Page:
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The Crossing: Cormac Mc Carthy Essay

1031 words - 4 pages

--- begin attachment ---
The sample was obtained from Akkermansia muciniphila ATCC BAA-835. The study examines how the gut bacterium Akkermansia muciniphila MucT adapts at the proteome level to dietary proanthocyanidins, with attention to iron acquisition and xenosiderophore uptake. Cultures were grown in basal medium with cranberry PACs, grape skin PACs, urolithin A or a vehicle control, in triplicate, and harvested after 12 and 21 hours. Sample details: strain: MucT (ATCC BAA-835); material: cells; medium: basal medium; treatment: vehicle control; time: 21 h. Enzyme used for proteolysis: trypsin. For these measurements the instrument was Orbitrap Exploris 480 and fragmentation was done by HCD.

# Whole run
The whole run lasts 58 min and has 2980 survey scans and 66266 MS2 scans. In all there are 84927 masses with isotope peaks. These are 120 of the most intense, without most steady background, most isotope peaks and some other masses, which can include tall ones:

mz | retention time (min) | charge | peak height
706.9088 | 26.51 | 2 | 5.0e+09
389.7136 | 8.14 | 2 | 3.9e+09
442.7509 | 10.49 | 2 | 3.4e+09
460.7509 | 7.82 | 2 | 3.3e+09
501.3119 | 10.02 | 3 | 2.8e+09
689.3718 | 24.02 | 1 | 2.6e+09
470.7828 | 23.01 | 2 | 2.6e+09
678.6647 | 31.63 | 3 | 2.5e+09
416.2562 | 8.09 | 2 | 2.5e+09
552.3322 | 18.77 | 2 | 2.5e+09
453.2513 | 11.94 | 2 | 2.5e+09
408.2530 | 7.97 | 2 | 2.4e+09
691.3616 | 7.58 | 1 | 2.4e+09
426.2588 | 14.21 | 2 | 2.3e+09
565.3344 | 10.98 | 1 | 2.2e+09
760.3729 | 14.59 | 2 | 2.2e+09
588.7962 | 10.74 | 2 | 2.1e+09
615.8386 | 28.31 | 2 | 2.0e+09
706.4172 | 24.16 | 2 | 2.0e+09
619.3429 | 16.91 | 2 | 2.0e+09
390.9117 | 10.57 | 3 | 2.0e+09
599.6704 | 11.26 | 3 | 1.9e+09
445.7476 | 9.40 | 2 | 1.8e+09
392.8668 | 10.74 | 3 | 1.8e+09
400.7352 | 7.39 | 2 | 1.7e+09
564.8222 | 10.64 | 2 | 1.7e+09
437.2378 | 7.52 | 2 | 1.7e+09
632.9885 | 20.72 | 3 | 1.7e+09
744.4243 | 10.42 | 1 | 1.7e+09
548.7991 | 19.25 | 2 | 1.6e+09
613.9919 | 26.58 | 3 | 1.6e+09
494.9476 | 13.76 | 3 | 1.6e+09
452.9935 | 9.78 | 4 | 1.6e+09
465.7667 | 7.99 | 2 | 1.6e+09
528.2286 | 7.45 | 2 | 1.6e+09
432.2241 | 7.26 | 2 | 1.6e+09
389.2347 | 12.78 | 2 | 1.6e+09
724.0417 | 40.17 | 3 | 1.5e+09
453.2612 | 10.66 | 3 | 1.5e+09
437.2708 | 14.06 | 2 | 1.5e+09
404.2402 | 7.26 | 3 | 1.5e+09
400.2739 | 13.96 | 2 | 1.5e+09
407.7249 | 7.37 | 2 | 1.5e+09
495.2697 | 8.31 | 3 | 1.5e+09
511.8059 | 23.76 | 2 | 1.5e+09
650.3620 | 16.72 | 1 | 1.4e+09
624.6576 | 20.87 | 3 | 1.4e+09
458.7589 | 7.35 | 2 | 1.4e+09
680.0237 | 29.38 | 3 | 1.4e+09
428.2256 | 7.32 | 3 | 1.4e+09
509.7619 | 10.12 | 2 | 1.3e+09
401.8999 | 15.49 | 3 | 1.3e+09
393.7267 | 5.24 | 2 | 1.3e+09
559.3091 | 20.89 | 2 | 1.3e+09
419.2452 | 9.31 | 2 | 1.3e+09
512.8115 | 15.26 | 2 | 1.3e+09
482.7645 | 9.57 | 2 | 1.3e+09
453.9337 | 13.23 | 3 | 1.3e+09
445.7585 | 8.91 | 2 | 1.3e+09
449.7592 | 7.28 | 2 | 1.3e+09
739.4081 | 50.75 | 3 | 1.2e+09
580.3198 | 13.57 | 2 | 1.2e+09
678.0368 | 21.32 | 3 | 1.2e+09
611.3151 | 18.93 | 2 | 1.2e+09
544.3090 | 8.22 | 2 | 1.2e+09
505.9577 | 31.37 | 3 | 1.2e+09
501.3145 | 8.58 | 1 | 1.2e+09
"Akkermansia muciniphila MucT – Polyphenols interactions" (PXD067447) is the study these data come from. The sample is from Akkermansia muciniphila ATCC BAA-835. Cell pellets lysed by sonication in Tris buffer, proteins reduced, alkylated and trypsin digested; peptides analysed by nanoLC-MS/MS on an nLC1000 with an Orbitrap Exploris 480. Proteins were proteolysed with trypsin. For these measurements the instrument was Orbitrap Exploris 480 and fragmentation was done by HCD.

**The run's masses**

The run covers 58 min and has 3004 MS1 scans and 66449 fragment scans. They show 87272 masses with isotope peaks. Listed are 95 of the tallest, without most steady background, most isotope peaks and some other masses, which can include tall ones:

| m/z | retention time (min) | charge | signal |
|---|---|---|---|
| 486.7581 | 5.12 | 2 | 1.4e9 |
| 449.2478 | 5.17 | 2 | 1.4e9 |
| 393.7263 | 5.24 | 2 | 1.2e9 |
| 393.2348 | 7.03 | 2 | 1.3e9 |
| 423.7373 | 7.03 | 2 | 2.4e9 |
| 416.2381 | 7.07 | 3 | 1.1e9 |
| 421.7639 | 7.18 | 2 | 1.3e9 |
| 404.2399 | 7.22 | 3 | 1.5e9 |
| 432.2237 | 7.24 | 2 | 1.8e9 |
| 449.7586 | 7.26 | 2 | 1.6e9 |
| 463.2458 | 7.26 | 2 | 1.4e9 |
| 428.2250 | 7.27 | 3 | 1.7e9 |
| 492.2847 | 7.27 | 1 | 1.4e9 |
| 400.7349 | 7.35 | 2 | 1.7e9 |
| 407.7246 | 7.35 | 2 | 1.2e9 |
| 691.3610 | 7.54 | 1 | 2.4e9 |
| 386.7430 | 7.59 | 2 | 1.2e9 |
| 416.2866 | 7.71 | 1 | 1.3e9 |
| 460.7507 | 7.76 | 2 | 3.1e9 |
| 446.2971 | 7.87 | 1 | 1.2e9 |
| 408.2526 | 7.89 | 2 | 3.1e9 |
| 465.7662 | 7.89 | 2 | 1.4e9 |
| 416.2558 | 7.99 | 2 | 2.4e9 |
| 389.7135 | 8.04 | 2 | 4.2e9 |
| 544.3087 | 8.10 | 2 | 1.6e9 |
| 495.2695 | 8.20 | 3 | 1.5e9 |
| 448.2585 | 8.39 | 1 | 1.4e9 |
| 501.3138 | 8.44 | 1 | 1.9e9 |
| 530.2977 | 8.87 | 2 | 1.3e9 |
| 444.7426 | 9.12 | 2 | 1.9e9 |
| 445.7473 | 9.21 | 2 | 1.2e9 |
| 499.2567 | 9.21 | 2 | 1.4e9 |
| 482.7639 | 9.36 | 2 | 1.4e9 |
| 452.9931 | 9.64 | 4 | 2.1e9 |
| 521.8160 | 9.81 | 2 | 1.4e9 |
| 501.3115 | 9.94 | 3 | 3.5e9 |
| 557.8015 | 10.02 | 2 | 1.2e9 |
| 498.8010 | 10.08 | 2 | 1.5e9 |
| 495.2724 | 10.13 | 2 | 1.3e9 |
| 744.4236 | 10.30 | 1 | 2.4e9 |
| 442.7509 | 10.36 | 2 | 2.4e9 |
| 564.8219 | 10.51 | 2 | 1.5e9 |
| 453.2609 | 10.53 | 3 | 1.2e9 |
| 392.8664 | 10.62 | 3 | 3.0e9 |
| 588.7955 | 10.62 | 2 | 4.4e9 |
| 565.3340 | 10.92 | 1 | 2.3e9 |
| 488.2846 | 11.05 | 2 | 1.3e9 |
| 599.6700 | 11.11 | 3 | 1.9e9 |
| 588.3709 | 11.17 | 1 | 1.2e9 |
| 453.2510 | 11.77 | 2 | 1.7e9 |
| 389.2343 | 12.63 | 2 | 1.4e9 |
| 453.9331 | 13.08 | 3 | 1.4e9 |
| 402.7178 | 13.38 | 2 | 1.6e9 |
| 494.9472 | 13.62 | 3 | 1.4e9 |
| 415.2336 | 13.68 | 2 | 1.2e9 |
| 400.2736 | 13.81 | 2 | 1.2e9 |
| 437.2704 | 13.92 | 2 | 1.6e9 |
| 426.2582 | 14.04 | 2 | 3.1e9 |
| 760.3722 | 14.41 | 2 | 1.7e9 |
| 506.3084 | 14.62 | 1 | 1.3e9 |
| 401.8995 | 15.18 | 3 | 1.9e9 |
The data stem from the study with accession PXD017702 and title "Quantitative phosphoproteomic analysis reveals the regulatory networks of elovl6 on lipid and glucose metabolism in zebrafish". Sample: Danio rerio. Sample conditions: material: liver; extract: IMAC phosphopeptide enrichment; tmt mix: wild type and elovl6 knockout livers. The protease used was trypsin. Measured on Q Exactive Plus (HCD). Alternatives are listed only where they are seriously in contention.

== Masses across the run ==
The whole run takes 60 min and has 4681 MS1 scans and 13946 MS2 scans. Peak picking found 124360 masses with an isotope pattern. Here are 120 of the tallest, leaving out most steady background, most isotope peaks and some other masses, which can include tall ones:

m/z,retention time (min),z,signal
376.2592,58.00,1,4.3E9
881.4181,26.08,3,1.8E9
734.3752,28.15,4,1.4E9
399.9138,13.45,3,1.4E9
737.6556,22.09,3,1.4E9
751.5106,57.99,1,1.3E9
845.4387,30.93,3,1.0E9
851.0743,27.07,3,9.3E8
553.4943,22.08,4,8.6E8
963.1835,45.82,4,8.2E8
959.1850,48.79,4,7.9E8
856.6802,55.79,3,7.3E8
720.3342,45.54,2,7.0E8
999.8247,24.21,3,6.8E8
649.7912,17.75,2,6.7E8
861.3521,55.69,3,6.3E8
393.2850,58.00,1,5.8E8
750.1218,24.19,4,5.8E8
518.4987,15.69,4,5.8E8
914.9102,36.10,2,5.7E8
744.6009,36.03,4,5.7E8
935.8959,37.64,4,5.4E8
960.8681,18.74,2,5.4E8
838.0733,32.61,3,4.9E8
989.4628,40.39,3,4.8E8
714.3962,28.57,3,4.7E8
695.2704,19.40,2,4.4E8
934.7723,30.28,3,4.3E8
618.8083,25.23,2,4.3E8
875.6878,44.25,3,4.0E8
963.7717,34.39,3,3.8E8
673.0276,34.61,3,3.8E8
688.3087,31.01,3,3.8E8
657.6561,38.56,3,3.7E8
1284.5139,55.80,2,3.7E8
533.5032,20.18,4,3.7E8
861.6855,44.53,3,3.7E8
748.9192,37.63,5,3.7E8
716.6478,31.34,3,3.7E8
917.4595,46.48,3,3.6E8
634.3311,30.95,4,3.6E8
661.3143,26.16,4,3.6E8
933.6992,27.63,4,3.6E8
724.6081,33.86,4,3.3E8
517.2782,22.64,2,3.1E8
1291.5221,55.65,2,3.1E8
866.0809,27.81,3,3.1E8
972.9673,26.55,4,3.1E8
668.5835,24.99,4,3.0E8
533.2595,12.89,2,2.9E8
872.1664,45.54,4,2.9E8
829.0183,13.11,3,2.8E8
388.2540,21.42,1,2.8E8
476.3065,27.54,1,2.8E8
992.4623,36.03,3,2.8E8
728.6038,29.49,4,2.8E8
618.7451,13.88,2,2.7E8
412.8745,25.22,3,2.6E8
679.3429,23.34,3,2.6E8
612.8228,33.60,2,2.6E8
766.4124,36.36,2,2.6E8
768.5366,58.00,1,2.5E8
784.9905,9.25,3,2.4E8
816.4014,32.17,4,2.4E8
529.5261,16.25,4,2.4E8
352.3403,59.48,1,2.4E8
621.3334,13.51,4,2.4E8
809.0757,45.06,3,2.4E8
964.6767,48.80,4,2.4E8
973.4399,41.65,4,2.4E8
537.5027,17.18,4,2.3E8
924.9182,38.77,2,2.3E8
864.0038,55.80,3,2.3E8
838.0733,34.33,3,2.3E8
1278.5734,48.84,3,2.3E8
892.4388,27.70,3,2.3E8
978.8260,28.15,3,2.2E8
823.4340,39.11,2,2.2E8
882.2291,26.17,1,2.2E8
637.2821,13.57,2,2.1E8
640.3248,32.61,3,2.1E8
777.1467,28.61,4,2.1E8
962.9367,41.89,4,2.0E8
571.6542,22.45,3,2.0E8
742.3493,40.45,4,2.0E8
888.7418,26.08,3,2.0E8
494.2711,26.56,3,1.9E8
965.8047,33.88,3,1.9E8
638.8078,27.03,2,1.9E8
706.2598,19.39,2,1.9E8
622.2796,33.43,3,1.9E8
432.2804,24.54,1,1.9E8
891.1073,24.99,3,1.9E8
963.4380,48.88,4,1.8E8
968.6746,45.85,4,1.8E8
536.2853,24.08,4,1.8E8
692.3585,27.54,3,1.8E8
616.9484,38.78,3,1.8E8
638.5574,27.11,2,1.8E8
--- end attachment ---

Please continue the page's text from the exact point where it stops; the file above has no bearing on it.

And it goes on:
In this excerpt from The Crossing, by Cormac McCarthy, the subject has killed a wolf and is presently brooding over his feelings regarding the fallen creature. His thoughts are displayed in a rather convoluted manner, many of which offset one another, and can cause confusion for the reader. Fortunately, through the usage of diction, syntax, and imagery, McCarthy helps to convey the impact that the experience of the situation has on the main character.Diction plays an enormous role in expressing the impression the wolf's death (and circumstances surrounding it) has on the subject. From the onset, the author establishes a dramatic mood by describing the scenery as having "talus sides" (Line: 1) and "tall escarpments". (Line: 2) As the passage progresses, the passion of the choice of words increases. Such is exemplified in Lines 57 and 58 when the author states: "What blood and bone are made of but can themselves not make on any alter nor by any wound of war". Such a quote implies that the elemental make-up of a body can create the shell of a creature, but no act of man can bring back a soul to fill the casing. The terms "blood", "bone", and "wound of war" are all very fervent and poignant expressions. Their usage conveys the gravity of the quote itself. The utilization of a simple, two-lettered word held great meaning to one particular line of the passage: "He took up her stiff head out of the leaves and held it or he reached to hold what cannot be held..." (Lines: 53 - 55). The placement of "or" implies that the subject is confused about his own emotions, but the situation indicates that they are strong. Simply holding the wolf's corpse in his arms is an attainable feat, but the second half of the previous quote seems to suggest that that subject is reaching for life in death, an impossibility that many strive for. The author's choice of diction, both complex and simplistic, conveys very precise and significant meanings that cannot be overlooked.The syntax of the excerpt is extremely intricate, which helps to enhance the passage as a whole. The entire second paragraph (Lines: 15 - 30), is only separated into three sentences. The content of this paragraph simply walks the reader through the subject's actions and fleeting emotions as he lays the wolf on the ground and begins to contemplate it. The lack of punctuation helps to perpetuate the sequence of events, but tends to have a busy, droning, almost lazy tone about them. Yet at this particular moment, "busy, droning and lazy" all reflect the subject's actions and emotions. He was busy doing what had to be done (lighting a fire, washing away blood, cutting sticks for a trestlepole), completing each task in a monotonous manner, and getting ready to fall asleep. Therefore, the pace of the paragraph was ideal for the character's present state. At the beginning of the passage and right after the subject wakes up, the sentences are short and concise. These help to convey the subject's...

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